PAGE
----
- S&P 500, Dow climb as health insurers, financials gain
- Anadarko shareholders to vote next month on Occidental deal
- Air Canada flight diverted to Hawaii after turbulence, minor injuries reported
- Trump abandons fight to put citizenship question on census, says data can come from existing records
- Illumina plunges after slashing revenue expectations
An investor reacts as he monitors stock prices at the brokerage house in Beijing Thursday, June 6, 2019. Asian stocks were mixed on Thursday as traders kept a close watch on impending U.S. tariffs on Mexico amid a standstill in its talks with China. (AP Photo/Andy Wong)
Asian stocks were mostly lower on Thursday as traders kept a close watch on impending U.S. tariffs on Mexico while trade talks with Beijing remained at a standstill.
Continue Reading Below
Japan’s Nikkei 225 index was almost flat at 20,774.04 and the Shanghai Composite index lost 1% to 2,831.75. The benchmark in Shenzhen, a smaller, more domestic-oriented market, tumbled 2% to 1,464.71. Hong Kong’s Hang Seng fell 0.1% to 26,868.67 while Australia’s S&P ASX 200 advanced 0.4% to 6,383.00. Shares fell in Taiwan and Singapore but rose in Thailand. South Korean markets were closed for a holiday.
American and Mexican officials said late Wednesday that progress was being made at immigration talks at the White House, but President Donald Trump tweeted that it was “not nearly enough.”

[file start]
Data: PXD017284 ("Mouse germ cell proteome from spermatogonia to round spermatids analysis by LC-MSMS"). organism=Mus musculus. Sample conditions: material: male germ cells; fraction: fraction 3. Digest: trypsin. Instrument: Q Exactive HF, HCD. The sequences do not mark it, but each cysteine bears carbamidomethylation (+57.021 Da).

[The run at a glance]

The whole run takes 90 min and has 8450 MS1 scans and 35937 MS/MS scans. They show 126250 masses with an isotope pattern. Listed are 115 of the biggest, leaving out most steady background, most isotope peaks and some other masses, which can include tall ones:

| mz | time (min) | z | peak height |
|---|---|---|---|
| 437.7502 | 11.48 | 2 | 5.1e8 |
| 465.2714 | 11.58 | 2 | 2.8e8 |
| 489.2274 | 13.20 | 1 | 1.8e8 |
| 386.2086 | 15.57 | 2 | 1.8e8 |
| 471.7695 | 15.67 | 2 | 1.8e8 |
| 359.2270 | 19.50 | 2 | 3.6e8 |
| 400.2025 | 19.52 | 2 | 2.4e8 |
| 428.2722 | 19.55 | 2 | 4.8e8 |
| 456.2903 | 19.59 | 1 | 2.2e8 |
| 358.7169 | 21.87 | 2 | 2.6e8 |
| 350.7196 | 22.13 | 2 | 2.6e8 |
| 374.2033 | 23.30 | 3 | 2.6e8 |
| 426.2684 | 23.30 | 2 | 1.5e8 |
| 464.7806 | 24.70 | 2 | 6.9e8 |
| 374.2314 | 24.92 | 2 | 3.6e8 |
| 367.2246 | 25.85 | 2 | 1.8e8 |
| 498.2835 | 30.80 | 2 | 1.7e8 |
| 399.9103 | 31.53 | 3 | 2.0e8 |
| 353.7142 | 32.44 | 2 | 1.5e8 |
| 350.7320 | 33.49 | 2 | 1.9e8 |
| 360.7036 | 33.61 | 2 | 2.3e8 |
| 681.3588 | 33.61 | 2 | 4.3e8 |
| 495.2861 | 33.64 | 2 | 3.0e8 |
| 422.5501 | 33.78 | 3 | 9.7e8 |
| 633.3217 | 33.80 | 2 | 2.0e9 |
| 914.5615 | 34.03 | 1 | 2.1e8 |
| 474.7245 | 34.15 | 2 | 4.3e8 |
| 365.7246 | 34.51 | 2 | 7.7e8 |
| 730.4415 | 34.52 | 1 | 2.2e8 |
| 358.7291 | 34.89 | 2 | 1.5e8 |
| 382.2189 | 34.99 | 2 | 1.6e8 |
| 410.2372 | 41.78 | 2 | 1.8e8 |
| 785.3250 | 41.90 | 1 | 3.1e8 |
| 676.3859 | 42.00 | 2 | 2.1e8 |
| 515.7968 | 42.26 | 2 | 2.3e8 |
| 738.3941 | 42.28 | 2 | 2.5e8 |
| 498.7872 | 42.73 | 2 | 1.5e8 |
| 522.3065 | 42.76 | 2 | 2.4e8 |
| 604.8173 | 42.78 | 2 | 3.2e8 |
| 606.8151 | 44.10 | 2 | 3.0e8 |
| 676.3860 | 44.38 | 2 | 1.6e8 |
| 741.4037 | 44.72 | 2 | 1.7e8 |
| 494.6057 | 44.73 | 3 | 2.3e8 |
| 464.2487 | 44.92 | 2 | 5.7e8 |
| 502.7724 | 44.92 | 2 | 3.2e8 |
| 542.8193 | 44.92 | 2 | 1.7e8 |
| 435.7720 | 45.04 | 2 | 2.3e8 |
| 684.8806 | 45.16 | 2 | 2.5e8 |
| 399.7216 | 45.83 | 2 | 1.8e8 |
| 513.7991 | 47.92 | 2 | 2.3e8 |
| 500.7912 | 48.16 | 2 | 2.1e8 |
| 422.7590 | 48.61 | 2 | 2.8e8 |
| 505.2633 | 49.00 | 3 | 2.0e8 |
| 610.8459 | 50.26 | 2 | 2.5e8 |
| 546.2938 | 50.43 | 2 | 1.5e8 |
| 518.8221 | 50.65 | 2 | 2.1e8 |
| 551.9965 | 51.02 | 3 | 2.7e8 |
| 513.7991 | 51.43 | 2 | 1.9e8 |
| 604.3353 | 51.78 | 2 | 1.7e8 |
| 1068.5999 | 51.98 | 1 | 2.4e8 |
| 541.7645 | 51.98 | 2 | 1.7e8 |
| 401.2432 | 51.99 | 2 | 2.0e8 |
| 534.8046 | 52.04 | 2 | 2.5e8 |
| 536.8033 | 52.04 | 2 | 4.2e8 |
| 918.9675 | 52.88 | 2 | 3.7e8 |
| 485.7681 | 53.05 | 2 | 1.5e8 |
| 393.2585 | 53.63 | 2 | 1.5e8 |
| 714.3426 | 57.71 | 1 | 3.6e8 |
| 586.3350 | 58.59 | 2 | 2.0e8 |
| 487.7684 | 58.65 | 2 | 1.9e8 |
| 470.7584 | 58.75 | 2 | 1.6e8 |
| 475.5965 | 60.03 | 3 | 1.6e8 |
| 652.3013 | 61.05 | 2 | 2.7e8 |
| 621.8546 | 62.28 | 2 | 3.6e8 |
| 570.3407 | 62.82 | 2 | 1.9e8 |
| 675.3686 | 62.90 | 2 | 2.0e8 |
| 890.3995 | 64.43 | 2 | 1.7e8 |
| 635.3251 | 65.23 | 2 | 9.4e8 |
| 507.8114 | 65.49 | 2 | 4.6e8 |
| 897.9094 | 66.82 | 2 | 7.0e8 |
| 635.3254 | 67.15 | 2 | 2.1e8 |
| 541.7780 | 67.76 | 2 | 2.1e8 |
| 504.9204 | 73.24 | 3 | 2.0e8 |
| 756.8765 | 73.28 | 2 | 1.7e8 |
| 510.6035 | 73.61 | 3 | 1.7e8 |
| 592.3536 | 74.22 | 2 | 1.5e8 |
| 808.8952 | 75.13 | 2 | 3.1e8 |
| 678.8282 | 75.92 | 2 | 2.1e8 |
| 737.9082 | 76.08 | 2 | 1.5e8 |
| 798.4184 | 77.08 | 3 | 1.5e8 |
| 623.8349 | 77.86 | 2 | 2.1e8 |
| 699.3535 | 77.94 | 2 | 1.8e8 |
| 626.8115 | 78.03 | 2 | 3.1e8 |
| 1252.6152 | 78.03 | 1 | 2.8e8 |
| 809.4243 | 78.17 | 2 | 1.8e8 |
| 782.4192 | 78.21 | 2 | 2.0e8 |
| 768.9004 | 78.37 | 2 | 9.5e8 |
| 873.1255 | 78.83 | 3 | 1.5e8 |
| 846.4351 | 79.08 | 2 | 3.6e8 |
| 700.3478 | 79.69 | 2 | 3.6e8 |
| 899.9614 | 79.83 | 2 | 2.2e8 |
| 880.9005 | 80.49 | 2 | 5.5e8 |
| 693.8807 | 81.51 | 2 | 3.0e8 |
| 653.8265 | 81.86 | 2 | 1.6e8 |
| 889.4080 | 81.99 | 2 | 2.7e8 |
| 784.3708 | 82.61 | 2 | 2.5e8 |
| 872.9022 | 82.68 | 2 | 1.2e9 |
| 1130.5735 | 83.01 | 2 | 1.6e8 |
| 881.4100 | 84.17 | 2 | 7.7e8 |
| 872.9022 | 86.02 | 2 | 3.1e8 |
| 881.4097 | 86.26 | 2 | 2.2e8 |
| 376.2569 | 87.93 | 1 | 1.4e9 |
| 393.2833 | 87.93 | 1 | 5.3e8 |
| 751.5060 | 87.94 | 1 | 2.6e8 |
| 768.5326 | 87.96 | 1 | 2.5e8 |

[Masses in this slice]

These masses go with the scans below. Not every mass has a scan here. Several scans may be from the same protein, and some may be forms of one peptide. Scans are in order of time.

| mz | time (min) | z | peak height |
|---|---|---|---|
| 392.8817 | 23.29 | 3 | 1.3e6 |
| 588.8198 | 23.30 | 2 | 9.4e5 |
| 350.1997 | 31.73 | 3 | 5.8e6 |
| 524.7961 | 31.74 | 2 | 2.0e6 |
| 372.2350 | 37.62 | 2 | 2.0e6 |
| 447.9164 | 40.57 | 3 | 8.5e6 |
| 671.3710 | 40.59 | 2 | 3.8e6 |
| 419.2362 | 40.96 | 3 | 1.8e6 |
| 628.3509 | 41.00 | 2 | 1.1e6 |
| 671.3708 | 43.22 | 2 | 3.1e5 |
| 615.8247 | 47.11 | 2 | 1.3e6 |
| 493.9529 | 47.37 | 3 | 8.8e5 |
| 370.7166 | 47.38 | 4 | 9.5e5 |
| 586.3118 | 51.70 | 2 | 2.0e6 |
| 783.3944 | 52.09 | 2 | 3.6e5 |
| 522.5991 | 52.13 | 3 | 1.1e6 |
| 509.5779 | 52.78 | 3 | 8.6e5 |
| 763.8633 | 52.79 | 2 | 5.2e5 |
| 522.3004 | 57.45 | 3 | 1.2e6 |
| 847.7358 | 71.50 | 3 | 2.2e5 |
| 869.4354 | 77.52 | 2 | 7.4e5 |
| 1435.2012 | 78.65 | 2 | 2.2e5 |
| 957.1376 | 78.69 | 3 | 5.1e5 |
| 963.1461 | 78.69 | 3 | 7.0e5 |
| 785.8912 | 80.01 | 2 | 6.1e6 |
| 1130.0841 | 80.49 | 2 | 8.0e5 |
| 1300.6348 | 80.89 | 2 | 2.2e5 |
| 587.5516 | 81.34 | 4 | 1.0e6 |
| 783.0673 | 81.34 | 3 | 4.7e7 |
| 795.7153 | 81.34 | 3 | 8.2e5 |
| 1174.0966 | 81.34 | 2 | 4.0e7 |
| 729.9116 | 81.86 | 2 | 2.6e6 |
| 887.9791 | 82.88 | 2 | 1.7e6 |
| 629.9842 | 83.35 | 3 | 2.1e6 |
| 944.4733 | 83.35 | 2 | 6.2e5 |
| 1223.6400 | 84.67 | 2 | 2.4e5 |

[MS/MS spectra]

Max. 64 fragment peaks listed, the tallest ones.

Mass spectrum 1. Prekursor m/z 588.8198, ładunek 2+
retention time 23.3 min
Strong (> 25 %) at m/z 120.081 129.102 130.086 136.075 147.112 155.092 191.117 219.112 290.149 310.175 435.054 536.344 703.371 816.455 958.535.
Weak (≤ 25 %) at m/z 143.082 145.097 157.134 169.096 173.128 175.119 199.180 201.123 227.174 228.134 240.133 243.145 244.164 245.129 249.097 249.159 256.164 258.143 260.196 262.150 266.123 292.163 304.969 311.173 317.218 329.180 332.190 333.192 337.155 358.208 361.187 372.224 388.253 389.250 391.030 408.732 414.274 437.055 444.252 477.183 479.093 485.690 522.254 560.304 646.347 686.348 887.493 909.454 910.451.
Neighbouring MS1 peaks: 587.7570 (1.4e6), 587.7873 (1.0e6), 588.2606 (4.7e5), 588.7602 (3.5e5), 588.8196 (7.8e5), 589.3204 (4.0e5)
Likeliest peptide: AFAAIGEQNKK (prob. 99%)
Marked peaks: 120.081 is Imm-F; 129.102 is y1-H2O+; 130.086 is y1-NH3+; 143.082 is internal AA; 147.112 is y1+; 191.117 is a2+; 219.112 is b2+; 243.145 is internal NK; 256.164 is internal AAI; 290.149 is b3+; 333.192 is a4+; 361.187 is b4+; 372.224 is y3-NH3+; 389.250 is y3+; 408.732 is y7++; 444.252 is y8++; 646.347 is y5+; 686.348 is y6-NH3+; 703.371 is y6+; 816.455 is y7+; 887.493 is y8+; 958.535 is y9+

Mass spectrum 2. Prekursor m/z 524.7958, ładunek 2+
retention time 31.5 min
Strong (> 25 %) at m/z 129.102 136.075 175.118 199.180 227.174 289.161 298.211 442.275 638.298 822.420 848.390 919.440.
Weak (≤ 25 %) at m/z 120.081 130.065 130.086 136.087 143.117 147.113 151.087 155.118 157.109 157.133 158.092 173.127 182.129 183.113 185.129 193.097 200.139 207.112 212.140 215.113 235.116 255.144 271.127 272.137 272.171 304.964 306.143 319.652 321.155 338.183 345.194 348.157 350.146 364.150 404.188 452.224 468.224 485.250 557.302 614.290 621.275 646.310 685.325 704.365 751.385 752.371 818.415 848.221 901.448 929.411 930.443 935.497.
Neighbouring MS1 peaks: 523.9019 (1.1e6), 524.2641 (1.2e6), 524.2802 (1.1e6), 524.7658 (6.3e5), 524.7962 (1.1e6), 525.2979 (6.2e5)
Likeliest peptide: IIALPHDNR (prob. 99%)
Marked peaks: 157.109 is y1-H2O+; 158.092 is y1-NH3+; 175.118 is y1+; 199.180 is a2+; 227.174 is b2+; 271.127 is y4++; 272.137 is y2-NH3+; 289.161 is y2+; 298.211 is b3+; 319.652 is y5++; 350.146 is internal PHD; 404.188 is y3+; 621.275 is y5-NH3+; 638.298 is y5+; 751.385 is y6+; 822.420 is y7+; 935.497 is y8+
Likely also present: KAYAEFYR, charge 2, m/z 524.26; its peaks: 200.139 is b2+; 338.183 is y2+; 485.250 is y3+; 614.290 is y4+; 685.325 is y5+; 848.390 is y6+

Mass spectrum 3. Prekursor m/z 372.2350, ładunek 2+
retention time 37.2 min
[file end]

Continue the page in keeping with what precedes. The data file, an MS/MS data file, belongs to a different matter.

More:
Trump, who was visiting Ireland, said talks would resume Thursday “with the understanding that, if no agreement is reached, Tariffs at the 5% level will begin on Monday, with monthly increases as per schedule.”
The tax on imports from Mexico may eventually increase to 25%, adding to costs for American manufacturers and consumers.
It is unclear how the U.S. will gauge that Mexico has successfully stemmed the migrant flow from Central America. The Department of Homeland Security announced separately that border arrests reached 132,887 in May, the highest level in more than a decade.
In other news, the U.S. and China concluded their 11th round of trade talks last month with no agreement. No further talks have been arranged.
On Wall Street, broad gains by technology, industrial and health care companies lifted indexes Wednesday. Traders paid little attention to a report showing that private U.S. companies added the fewest jobs in nine years last month. The report may have been seen as positive in that it might encourage the Federal Reserve to cut interest rates.
The S&P 500 index gained 0.8% to 2,826.15 and the Dow Jones Industrial Average jumped 0.8% to 25,539.57. The Nasdaq composite rose 0.6% to 7,575.48. But the Russell 2000 index of smaller company slipped 0.1% to 1,506.79.
ENERGY: Benchmark U.S. crude picked up 17 cents to $51.85 per barrel in electronic trading on the New York Mercantile Exchange. It gave up $1.80 to settle at $51.68 a barrel on Wednesday. Brent crude oil, the international standard, added 27 cents to $60.90 per barrel. The contract shed $1.34 to $60.63 per barrel in the previous session.
CURRENCIES: The dollar retreated to 108.08 Japanese yen from 108.46 yen late Wednesday. The euro strengthened to $1.1223 from $1.1221.
AP Business writers Damian J. Troise and Alex Veiga contributed to this report.